Alabama beer sale changes spark privacy debate
The Alabama Alcohol Beverage Control Board introduced a proposal that would require breweries and brewpubs that sell beer for off-premise consumption to record sensitive information.
If you plan on buying beer in Alabama, you might need to fork over more than your money in return, if some state regulators have their way.
Recently, the Alabama Alcohol Beverage Control Board introduced a proposal that would require breweries and brewpubs that sell beer for off-premise consumption to record the name, address, telephone number and date of birth of the purchaser. These details would also be subject to verification by the board.
Some industry groups—including the Alabama grassroots organization Free the Hops, which fought to create more craft brewing opportunities in the conservative state—say this gathering of sensitive information would be an invasion of privacy, not to mention a logistical nightmare.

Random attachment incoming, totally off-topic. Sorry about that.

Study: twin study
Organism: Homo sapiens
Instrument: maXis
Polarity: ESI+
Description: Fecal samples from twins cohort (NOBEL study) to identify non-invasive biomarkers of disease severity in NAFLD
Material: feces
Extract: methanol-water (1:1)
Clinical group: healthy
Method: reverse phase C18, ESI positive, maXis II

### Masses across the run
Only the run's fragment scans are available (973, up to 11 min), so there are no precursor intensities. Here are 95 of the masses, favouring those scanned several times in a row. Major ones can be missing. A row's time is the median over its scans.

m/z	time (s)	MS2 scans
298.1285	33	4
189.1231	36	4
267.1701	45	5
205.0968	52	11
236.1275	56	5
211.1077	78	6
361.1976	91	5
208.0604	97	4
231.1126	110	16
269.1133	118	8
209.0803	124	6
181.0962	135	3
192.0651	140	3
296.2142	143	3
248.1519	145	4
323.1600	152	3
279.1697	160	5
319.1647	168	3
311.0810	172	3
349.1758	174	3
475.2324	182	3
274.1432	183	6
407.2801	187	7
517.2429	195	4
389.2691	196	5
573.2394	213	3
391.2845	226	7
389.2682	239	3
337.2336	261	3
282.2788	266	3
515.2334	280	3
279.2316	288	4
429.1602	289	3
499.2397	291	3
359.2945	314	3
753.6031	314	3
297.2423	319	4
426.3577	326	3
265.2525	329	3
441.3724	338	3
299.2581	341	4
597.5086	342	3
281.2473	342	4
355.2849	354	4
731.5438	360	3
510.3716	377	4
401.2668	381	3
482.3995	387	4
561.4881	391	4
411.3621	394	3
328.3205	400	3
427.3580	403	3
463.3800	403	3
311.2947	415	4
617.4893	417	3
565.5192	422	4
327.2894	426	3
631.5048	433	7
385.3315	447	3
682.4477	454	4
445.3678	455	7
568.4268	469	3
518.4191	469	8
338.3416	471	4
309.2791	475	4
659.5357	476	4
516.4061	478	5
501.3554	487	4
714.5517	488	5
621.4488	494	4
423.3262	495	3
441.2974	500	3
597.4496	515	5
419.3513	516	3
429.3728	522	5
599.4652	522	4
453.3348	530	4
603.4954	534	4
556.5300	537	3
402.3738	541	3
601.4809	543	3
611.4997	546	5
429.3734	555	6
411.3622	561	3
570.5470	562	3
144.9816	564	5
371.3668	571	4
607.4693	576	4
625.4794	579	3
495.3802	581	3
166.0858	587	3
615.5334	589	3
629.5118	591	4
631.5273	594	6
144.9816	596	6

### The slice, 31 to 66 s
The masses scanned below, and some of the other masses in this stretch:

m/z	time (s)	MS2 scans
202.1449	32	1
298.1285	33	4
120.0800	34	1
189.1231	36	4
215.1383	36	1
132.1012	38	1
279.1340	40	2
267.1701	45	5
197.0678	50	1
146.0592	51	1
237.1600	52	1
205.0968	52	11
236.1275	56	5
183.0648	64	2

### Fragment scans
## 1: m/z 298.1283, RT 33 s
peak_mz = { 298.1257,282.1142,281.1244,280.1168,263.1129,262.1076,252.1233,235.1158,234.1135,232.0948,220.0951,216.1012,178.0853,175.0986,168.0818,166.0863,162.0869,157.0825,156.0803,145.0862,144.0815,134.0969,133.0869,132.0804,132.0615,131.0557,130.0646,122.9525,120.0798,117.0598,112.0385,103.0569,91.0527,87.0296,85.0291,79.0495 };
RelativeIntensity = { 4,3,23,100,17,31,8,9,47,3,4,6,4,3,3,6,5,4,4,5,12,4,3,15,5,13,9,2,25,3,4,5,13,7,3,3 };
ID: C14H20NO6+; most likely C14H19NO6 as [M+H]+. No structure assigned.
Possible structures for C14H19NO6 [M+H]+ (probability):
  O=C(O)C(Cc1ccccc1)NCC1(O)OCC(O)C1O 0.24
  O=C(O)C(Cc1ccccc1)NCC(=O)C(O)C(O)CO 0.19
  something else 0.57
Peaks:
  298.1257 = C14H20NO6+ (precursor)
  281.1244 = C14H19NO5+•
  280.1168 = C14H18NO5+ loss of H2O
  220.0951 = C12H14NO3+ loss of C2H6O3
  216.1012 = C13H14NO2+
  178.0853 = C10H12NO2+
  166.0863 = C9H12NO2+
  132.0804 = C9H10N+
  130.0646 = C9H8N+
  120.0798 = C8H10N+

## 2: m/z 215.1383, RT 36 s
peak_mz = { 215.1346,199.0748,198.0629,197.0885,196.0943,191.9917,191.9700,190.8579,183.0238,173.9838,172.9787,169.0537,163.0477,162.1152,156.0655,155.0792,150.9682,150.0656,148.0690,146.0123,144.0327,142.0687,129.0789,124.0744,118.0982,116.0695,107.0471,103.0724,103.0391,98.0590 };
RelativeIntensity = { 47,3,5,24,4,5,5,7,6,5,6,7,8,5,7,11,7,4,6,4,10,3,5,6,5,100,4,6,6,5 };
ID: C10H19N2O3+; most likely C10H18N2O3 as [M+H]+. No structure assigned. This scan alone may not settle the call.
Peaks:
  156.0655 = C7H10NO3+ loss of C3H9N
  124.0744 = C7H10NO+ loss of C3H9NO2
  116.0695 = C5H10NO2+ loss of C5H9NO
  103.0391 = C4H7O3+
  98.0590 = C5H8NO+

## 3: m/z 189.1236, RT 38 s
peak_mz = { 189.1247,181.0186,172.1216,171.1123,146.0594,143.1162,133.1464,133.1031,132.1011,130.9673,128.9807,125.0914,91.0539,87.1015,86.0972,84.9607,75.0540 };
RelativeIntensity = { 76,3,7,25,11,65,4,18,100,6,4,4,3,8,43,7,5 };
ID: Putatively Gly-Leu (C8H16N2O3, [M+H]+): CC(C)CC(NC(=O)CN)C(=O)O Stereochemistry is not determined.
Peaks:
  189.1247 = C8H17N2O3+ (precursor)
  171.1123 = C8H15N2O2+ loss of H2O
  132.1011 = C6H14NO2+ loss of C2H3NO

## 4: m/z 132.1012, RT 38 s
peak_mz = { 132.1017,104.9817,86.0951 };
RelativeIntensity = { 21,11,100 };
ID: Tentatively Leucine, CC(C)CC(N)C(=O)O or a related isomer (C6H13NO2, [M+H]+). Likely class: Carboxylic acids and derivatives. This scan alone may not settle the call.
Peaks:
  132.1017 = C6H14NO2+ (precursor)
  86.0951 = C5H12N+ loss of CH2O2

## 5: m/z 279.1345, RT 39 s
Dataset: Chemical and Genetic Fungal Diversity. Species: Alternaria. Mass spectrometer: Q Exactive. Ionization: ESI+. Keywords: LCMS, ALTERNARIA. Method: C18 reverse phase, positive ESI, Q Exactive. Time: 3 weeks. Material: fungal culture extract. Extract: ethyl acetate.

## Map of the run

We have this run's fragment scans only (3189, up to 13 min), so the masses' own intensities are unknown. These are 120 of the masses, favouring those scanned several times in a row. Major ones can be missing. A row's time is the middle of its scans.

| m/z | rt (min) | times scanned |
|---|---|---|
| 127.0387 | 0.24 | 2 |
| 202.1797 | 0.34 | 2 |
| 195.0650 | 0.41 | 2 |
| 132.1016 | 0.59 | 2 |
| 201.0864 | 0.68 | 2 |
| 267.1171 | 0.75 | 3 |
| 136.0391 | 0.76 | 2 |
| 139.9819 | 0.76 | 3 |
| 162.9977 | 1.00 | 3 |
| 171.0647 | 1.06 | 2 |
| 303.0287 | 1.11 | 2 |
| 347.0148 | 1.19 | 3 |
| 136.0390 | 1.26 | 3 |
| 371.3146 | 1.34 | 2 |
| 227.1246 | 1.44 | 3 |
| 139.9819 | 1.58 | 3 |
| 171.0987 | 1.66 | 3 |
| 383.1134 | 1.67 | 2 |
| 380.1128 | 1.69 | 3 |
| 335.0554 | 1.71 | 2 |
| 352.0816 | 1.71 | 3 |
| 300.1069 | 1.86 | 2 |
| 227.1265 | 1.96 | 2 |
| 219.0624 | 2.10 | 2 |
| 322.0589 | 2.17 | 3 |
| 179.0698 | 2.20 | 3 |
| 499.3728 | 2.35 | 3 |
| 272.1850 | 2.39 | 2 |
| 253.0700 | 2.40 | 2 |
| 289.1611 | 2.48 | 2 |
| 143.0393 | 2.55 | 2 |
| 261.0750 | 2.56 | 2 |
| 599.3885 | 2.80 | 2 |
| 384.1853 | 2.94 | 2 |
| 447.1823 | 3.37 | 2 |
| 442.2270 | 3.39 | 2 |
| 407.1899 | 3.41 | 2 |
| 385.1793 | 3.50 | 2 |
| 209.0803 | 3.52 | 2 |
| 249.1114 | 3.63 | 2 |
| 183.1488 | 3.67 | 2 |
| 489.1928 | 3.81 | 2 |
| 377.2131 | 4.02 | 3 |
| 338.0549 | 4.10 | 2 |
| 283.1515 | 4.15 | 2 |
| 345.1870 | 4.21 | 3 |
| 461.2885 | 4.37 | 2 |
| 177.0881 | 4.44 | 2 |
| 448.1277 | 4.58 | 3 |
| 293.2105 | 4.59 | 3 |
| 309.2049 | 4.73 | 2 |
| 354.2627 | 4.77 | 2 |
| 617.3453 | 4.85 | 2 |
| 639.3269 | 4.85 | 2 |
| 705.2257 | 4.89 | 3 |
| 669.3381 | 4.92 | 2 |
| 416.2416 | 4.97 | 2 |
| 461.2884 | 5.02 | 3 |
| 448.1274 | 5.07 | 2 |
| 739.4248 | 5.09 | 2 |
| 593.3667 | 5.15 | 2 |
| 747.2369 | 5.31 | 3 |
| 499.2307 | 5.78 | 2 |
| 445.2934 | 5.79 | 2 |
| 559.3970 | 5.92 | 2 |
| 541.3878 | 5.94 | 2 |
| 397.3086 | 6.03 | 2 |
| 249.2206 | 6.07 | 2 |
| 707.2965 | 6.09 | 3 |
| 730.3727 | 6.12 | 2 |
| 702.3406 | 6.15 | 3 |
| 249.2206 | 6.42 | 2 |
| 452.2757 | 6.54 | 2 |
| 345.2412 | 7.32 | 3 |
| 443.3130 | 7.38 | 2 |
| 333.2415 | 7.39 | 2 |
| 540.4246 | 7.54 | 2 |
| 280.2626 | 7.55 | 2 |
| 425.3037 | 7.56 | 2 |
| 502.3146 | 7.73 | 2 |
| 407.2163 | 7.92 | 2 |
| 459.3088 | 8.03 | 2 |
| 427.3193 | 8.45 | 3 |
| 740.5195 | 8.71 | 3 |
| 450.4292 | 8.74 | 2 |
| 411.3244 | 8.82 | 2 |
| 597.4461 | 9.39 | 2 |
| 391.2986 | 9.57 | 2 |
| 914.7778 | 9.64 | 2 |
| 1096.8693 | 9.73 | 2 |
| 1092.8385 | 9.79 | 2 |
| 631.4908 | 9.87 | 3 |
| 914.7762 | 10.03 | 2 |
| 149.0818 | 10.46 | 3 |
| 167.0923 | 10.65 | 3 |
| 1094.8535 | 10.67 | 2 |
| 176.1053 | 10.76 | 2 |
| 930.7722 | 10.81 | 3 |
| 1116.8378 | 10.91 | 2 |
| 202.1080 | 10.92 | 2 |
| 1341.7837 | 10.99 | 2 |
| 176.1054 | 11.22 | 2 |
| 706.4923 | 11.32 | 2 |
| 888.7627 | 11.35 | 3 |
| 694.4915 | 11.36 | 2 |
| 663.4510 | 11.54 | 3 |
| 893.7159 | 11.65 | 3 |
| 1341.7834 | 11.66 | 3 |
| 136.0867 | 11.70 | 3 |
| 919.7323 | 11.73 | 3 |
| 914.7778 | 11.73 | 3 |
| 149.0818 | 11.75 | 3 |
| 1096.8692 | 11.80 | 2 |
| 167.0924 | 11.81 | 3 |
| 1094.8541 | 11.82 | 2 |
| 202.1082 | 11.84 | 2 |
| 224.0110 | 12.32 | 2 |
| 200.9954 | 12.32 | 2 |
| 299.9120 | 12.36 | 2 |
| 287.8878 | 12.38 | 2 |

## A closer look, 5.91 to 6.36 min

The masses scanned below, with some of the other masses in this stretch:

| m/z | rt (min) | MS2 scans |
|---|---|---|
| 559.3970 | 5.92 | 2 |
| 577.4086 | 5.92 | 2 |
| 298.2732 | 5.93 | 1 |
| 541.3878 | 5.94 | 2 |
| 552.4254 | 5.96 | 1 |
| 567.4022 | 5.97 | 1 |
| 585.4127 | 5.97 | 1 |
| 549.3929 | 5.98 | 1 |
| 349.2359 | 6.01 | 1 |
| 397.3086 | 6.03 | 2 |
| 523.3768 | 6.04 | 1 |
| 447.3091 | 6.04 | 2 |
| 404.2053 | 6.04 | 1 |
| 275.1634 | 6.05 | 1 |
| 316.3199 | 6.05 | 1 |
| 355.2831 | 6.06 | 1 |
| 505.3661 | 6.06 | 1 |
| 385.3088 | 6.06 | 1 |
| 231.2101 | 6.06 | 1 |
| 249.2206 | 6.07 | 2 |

“The implications of this should be highly concerning, not only to craft beer consumers, but to all people throughout the state,” says Nick Hudson of Free the Hops in a statement. “As nonsensical as it might seem, this rule would essentially empower the ABC Board to come to an individual’s house to confirm his or her purchase of a six pack of beer. One can’t help but ask, why? The members of Free the Hops fully oppose this proposed rule. It represents an unprecedented, unnecessary and overreaching invasion of privacy.”
The proposed changes come on the heels of a new law that went into effect June 1 allowing the state’s breweries to sell six packs, large bottles and growlers for the first time.
The Alabama Brewers Guild told the Associated Press the board says it would use the rule to enforce this new law, including the built-in 288-ounce limit, the amount of beer anyone can purchase at one time.
In a tweet, Alabama State Sen. Bill Holtzclaw commented on the proposal: “Not legislative intent. Burden on Breweries and Consumer; we will fix in 2017 Session if not rescinded.”
The board has not publicly commented on why it wants to collect this information, but will consider the changes at a meeting Sept. 28. Comments on the proposal are being accepted through Sept. 7.